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I was wondering if the inverse of a function can be the same function.

For example when I try to invert

$g(x) = 2 - x$

The inverse seems to be the same function. Am I doing something wrong here?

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8  
No, you're not doing anything wrong. You can certainly have functions such that $f(f(x))=x$. Such functions are called involutions. –  mjqxxxx Oct 27 '13 at 20:54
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Please do not vandalise your own question. –  Old John Oct 27 '13 at 22:23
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Consider $f(x) = x$. –  Thomas Oct 28 '13 at 1:35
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There is also a simple graphical interpretation: any function that when graphed is symmetrical over $y=x$ (that is, a diagonal line at 45° angle splits the graph in two mirror images of each other) will have this property. It's easy to see that you can draw boatloads of functions like that. –  Euro Micelli Oct 28 '13 at 1:40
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Why on earth has this question 11 upvotes ? –  Kasper Oct 28 '13 at 13:22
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3 Answers 3

up vote 31 down vote accepted

You're correct. A function that's its own inverse is called an involution.


Edit: Oh let's have some fun. :) What are some other functions that are easy to check are involutions? I've cherry picked some of my favorites in what follows, both from memory and also the references I provide below.

  • First, note that there's an easy test to determine whether or not $f$ is an involution. Namely, since $f^{-1} = f$, you just need to double check that $f(f(x)) = x$ for all $x$ in the domain of $f$. This can be used to verify all three of the following examples are actually involutions.

  • Your function $g(x)$ generalizes to a whole class of involutions! Namely, $$ f(x) = a-x $$ is an involution for any real number $a$. In particular, $f(x) = 0 - x = -x$ is an involution (as is $f(x) = x$, of course).

  • As someone already pointed out, $f(x) = 1/x$ (defined for all real $x \neq 0$) is also an involution. More generally, for any real $a$ and $b$ the function $$ f(x) = a + \frac{b}{x-a} = \frac{ax + (b-a^2)}{x-a} $$ satisfies $$ f(f(x)) = a + \frac{b}{a + \frac{b}{x-a} - a} = a + (x-a) = x $$ for all real $x \neq a$, and as such is also an involution on this domain.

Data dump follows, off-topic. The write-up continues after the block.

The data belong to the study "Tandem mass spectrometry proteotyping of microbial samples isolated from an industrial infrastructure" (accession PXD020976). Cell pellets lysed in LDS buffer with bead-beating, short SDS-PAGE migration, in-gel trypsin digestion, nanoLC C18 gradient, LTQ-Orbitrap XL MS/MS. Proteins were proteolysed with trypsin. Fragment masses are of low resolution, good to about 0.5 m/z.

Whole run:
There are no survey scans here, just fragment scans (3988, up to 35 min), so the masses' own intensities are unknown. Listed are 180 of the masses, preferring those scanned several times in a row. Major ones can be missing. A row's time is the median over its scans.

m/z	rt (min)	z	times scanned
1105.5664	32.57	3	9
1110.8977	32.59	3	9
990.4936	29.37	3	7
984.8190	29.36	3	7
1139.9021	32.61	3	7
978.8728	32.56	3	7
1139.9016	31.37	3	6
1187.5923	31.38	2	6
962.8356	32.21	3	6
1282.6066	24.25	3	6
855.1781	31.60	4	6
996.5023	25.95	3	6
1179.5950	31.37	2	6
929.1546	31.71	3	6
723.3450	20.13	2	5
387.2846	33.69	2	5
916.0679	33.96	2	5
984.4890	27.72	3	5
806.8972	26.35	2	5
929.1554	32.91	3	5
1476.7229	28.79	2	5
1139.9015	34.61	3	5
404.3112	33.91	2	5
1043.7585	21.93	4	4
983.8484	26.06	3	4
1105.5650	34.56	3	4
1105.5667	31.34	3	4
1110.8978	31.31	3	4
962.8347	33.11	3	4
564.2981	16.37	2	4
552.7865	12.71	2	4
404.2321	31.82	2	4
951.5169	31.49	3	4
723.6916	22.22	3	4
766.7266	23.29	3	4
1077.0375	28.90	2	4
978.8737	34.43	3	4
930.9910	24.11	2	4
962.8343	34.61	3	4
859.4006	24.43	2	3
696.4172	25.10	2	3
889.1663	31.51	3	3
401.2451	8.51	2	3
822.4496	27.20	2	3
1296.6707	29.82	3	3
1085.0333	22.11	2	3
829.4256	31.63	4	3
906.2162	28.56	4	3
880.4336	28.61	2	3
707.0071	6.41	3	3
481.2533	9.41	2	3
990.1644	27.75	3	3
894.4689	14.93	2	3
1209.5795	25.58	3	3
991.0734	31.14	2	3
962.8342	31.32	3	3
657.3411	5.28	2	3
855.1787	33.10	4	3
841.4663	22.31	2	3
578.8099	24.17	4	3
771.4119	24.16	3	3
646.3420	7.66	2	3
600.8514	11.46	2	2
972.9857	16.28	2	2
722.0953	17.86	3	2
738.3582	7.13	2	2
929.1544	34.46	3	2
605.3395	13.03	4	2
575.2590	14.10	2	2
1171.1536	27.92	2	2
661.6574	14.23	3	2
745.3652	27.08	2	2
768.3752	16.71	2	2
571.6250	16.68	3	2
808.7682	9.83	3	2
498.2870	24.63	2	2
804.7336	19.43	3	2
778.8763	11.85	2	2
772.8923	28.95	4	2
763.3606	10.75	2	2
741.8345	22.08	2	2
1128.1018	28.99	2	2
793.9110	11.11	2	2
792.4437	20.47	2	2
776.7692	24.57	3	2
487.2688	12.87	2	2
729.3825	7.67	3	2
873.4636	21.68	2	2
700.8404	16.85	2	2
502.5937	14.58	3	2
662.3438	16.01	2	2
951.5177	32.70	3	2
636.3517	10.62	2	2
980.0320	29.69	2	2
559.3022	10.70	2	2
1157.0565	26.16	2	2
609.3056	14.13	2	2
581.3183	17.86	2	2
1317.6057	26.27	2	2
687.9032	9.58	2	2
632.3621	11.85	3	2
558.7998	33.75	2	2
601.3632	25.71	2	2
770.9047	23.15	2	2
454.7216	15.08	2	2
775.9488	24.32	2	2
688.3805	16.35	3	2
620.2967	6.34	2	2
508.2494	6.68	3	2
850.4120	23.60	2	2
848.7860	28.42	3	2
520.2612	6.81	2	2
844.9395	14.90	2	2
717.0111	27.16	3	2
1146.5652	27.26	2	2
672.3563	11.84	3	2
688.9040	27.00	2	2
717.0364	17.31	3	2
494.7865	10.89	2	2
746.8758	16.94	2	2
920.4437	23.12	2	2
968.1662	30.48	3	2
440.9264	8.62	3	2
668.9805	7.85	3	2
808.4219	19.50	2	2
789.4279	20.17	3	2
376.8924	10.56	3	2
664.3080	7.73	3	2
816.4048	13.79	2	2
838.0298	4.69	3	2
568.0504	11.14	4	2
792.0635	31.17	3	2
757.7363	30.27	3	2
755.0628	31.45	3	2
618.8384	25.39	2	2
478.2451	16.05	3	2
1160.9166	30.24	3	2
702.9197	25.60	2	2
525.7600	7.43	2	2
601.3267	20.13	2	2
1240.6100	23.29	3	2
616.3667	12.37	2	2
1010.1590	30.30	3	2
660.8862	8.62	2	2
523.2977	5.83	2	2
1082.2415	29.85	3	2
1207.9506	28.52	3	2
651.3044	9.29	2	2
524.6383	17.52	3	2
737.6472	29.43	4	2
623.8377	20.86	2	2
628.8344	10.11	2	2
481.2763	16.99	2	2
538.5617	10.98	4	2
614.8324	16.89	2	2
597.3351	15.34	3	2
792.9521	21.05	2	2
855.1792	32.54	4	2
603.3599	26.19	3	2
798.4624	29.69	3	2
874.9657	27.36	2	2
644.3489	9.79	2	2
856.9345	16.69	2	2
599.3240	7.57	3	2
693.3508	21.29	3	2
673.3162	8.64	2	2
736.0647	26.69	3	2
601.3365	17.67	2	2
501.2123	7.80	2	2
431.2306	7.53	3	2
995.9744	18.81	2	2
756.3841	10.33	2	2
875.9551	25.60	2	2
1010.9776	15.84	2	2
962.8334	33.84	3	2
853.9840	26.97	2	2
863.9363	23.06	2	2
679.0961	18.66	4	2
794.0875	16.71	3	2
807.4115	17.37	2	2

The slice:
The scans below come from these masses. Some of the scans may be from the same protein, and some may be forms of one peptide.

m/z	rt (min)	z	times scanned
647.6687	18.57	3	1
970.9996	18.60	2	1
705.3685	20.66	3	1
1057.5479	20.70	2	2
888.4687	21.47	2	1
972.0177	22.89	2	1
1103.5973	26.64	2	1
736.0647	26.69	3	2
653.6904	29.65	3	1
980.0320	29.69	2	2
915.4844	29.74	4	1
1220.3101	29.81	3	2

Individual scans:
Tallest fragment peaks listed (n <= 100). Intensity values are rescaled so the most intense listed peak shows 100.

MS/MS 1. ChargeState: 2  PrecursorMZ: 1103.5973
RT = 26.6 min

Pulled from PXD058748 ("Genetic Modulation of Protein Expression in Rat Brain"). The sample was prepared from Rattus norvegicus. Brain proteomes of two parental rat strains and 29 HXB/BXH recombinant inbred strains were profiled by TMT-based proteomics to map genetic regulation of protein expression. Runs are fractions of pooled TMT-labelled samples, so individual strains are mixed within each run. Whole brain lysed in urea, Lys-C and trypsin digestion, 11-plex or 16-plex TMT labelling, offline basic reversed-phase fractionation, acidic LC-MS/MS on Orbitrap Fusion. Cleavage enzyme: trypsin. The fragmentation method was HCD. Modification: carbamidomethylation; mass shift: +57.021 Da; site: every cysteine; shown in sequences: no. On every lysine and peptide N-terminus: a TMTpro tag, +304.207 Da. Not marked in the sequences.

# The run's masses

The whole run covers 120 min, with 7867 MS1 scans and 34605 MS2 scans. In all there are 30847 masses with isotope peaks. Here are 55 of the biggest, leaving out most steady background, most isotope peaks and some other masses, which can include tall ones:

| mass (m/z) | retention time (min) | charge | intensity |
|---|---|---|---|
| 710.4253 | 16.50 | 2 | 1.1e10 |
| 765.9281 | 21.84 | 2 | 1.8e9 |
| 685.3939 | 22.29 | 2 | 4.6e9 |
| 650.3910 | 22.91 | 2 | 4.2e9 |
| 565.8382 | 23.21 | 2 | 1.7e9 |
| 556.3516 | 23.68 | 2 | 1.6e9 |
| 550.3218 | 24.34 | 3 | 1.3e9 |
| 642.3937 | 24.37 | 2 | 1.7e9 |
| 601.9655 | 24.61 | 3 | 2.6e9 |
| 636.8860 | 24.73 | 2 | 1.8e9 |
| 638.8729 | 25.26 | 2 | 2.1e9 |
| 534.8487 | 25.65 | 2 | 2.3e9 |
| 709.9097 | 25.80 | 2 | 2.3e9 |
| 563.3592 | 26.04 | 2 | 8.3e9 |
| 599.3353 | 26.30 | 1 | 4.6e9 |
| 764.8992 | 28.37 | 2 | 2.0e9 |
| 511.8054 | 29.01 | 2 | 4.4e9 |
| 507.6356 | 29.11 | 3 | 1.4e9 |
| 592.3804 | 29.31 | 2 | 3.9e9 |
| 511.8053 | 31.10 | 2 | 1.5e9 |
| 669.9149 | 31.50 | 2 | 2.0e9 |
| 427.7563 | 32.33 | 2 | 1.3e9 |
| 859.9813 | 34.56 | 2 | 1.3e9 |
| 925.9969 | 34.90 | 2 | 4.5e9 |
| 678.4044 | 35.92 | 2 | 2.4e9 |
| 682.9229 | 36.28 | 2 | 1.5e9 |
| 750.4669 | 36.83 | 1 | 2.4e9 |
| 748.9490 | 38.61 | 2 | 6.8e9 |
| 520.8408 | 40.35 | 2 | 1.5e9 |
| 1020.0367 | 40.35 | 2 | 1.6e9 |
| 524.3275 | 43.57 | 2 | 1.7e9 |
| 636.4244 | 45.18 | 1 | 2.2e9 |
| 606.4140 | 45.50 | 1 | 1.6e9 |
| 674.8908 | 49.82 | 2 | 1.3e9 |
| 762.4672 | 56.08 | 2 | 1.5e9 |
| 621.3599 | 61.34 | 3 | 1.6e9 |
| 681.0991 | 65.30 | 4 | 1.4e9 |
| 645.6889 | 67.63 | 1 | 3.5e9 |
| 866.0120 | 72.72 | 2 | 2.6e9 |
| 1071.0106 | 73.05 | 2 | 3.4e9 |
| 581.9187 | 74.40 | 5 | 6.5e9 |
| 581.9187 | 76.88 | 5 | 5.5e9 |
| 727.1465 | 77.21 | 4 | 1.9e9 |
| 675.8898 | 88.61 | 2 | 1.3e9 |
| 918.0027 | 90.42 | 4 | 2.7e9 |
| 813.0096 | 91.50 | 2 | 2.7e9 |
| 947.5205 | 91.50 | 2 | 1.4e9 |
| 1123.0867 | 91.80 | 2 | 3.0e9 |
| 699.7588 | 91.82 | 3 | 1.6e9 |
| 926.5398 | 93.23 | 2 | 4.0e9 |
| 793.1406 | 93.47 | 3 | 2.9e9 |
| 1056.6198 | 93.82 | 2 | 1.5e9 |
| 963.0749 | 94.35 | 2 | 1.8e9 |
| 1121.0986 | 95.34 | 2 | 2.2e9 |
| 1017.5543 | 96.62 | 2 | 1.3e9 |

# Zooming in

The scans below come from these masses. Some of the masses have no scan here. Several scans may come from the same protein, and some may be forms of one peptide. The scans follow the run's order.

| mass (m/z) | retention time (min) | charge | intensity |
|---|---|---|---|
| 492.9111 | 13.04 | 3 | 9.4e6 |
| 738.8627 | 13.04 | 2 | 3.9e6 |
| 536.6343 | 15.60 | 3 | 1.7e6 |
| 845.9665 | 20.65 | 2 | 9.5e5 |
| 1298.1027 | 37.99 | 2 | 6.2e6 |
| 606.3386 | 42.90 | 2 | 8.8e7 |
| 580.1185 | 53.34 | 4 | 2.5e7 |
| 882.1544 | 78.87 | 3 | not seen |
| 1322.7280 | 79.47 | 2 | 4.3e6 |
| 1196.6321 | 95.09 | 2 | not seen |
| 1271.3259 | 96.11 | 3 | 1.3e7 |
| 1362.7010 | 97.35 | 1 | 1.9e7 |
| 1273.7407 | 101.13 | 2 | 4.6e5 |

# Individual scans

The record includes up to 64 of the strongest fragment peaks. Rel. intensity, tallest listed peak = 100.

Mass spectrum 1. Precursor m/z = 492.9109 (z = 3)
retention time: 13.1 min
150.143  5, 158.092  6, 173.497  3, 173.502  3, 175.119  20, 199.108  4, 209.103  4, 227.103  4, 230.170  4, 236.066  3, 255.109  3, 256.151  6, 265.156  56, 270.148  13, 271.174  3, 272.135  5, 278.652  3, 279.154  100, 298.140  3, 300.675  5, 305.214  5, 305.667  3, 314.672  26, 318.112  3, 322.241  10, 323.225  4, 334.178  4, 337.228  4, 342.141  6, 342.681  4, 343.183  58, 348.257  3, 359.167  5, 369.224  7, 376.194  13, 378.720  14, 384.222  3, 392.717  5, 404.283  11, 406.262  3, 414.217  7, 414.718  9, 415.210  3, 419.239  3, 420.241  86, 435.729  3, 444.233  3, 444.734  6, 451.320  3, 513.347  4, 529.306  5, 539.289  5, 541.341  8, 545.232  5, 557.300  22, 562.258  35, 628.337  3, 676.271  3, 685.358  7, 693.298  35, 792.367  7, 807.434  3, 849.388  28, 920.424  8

• Here's a less obvious (but cool) example. Consider the function $f(x) = (a - x^3)^{1/3}$. You can check this directly that $f(f(x)) = (a - ((a-x^3)^{1/3})^3)^{1/3} = x$. This is an example of a large class of involutions generated by a special type of symmetric function $F(x,y)$ (as explained here).

  • Fun Fact: The only continuous, odd ($f(-x) = -f(x)$ for all $x$) involutions with domain $(-\infty,\infty)$ are $f(x) = \pm x$. (A short proof of this fact is given here.)

  • There are many, many, more of these functions, and they occur naturally/are useful tools in many branches of mathematics.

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For "fun fact", that is the only non-trivial involution, but the trivial involution is also odd and continuous. –  Dietrich Epp Oct 28 '13 at 3:25
    
@DietrichEpp: Good catch! I've edited the post. Thanks! –  Dan Oct 28 '13 at 5:26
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That's perfectly fine, and your answer is correct. For another function that is its own inverse, see: $$f(x) = \frac{1}{x} = f^{-1}(x)$$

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$g(x): y=2-x$

$g^{-1}(x): x=2-y\implies x-2=-y\implies y=2-x$

So you're correct. It is possible that a function can be an inverse of itself.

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